UBC Graduate Research

Fostering Through Flushing: Reimagining the Public Toilet Typology Duong, Shirley Anne


As the most intimate, yet public level of interaction between user and architecture, public toilets have remained a neglected site of banality within our urban environments. Existing public toilets are currently stretched thin over a wide geography across Vancouver and act as introverted objects that do not engage with their surroundings. This thesis investigates our perceptions, attitudes, and expectations around its overlapping scales, focusing on the changing role public toilets plays within our cities. Given that these spaces are impacted by factors outside of basic biological need and function, this thesis goes beyond the basic program of the standard toilet to provide an opportunity to redesign the public toilets as a tool for social innovation. Through examination of public toilets as vital pieces of the city’s infrastructure, a new typology is created to accommodate a plurality of users in today’s world while fostering community through added layering of programming. Consideration of these spaces as sites where cultural, technological, and environmental forces converge will inform the basis for a reimagination of underutilized spaces in our city, the parking garage, as valuable and exciting public spaces that encourage a new porosity in public toilets to allow activity and new forms of community.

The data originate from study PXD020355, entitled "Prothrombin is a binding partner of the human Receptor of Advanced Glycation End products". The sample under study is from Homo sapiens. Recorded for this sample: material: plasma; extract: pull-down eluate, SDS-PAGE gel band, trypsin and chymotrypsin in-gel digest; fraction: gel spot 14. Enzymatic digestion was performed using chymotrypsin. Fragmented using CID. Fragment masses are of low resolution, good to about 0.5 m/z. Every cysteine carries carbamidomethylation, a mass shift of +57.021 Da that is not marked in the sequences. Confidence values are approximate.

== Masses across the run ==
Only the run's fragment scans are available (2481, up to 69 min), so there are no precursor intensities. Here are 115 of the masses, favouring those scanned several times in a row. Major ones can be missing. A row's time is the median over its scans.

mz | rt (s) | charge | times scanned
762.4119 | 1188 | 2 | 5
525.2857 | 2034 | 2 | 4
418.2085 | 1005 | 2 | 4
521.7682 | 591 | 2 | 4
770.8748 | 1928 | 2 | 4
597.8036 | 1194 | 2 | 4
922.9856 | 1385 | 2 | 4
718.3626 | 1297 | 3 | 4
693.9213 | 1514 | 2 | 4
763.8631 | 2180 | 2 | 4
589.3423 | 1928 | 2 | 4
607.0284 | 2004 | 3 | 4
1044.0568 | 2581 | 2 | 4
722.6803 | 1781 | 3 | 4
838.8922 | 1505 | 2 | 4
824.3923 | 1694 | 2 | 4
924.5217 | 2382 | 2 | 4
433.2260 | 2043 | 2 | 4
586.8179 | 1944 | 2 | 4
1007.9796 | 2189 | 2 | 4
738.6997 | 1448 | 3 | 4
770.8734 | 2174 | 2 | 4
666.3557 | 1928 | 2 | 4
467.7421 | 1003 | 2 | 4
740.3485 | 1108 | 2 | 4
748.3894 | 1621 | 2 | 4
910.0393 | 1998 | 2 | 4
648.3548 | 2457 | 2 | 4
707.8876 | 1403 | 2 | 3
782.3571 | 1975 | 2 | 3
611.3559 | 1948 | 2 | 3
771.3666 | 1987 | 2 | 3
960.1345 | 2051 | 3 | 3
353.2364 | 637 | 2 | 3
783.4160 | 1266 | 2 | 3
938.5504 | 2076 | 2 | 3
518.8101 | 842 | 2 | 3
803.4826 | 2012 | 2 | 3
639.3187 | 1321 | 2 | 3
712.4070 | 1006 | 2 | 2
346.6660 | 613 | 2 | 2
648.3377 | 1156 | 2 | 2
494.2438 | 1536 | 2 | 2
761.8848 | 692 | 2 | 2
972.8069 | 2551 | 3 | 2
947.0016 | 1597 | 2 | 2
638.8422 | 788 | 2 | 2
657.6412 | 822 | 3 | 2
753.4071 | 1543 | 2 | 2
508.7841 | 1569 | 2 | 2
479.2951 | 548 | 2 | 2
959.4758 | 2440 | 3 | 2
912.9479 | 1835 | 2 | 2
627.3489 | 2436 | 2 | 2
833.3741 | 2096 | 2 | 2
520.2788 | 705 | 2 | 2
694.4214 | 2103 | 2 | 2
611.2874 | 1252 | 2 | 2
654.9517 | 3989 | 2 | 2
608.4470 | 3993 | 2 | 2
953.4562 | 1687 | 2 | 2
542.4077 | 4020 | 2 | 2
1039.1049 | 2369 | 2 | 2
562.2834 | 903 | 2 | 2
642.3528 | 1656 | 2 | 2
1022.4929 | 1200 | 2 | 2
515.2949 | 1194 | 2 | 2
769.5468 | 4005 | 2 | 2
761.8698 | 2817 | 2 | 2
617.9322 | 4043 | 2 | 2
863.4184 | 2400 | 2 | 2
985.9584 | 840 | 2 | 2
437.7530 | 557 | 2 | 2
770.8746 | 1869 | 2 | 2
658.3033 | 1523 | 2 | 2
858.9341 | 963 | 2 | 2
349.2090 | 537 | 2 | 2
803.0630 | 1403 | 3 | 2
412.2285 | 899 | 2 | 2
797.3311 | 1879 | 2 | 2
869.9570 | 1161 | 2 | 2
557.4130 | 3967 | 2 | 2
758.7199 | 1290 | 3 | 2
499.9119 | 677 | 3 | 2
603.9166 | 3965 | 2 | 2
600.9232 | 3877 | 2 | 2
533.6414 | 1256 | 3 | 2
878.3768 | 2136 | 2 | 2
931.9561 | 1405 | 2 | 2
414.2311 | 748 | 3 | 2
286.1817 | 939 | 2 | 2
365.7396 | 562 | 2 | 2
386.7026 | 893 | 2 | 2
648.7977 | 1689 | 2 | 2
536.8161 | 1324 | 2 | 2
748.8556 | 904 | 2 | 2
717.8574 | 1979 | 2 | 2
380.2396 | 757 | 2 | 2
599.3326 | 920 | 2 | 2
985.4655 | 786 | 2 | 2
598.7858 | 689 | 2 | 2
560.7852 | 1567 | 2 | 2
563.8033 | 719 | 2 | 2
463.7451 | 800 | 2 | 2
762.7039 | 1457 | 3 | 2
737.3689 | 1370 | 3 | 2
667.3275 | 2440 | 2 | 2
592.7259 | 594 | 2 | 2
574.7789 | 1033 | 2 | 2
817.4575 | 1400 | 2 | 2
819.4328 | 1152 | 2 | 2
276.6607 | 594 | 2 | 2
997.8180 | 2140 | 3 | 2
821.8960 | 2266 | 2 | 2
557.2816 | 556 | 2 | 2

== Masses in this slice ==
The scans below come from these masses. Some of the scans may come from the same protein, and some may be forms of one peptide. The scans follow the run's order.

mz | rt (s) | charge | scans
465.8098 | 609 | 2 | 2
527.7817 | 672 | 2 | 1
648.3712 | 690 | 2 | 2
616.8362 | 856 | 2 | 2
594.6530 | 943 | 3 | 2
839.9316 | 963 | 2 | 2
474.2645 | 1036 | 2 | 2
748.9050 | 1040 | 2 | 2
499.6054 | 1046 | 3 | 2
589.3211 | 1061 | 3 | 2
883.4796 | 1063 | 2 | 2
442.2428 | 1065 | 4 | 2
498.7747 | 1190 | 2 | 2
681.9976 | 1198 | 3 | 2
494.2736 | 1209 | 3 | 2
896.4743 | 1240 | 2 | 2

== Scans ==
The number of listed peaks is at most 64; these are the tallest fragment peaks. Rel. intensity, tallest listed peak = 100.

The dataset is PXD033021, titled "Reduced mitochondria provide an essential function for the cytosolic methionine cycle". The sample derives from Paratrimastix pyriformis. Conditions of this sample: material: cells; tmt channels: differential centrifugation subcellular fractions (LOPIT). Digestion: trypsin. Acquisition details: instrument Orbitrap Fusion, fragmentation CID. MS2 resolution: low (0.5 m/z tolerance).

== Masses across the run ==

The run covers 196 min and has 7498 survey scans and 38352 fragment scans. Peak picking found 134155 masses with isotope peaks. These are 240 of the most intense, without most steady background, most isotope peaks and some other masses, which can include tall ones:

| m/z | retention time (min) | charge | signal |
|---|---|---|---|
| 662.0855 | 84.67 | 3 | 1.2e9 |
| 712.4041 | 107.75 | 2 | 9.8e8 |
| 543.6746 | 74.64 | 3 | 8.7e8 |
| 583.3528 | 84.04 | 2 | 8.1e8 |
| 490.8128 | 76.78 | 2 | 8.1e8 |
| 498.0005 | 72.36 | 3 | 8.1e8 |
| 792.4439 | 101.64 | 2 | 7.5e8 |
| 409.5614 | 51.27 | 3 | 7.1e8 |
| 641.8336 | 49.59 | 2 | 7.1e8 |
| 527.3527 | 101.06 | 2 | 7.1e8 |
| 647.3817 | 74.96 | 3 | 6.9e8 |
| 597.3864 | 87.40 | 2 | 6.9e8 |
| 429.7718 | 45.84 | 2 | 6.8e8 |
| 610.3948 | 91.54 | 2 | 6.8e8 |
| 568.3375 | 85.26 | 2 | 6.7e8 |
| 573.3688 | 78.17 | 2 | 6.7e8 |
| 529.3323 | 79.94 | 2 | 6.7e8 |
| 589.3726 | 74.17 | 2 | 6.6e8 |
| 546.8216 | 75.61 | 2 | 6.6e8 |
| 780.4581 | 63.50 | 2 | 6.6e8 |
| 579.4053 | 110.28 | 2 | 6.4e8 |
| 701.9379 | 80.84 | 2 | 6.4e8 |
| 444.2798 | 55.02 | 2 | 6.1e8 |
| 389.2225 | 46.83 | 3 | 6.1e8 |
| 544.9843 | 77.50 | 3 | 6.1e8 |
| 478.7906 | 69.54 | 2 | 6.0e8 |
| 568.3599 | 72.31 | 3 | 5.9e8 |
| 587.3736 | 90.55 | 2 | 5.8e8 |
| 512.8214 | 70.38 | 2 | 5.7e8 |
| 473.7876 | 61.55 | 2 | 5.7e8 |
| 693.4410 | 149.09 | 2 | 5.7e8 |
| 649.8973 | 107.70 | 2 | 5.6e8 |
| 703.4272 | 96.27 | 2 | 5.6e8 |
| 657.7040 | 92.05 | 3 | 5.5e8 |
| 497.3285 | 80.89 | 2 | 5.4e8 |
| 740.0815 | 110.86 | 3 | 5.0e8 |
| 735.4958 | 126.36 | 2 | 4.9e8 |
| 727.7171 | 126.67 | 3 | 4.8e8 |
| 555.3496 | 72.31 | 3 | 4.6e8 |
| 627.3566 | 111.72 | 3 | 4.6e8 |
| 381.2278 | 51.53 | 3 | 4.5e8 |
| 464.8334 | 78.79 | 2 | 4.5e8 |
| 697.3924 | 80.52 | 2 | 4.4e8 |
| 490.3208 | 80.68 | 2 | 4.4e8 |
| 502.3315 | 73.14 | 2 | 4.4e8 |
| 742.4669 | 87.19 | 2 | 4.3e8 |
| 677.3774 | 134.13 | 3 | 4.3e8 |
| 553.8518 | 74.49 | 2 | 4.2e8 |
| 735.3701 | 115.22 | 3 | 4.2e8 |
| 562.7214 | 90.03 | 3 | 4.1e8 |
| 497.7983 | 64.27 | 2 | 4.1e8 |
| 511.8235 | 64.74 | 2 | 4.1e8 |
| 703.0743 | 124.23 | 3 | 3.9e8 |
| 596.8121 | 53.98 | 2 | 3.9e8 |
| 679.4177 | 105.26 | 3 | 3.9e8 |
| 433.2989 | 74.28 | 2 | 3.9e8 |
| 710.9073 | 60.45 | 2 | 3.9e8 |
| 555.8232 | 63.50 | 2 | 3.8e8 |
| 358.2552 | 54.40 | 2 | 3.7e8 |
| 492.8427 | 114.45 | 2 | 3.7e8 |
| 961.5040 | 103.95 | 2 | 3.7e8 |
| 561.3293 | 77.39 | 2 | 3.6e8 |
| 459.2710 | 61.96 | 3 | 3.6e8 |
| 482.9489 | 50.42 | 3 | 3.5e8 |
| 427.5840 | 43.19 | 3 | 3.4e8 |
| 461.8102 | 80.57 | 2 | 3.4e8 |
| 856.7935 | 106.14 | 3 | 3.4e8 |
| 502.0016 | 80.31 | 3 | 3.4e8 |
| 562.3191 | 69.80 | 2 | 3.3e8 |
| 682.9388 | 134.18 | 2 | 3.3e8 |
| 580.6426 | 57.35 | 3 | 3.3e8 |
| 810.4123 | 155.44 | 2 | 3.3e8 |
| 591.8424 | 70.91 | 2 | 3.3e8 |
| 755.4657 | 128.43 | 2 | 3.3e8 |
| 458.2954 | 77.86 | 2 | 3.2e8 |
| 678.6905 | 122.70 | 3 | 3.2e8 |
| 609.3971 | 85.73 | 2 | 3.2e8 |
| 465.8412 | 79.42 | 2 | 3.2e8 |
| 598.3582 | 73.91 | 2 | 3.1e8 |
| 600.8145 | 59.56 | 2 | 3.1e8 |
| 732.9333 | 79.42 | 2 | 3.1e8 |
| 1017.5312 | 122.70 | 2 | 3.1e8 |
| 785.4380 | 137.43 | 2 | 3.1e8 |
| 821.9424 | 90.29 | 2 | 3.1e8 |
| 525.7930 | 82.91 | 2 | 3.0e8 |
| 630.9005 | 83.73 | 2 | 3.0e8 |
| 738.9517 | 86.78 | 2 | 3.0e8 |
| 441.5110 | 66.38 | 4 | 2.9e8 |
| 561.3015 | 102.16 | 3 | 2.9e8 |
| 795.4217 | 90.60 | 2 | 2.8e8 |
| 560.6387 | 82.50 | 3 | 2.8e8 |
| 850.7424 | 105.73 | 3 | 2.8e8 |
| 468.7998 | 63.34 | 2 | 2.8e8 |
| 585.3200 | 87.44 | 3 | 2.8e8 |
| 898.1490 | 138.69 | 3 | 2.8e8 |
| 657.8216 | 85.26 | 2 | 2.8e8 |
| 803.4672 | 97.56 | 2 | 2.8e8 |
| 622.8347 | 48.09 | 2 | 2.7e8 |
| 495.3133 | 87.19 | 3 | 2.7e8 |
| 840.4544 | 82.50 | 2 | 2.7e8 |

Item Citations and Data


Attribution-NonCommercial-NoDerivatives 4.0 International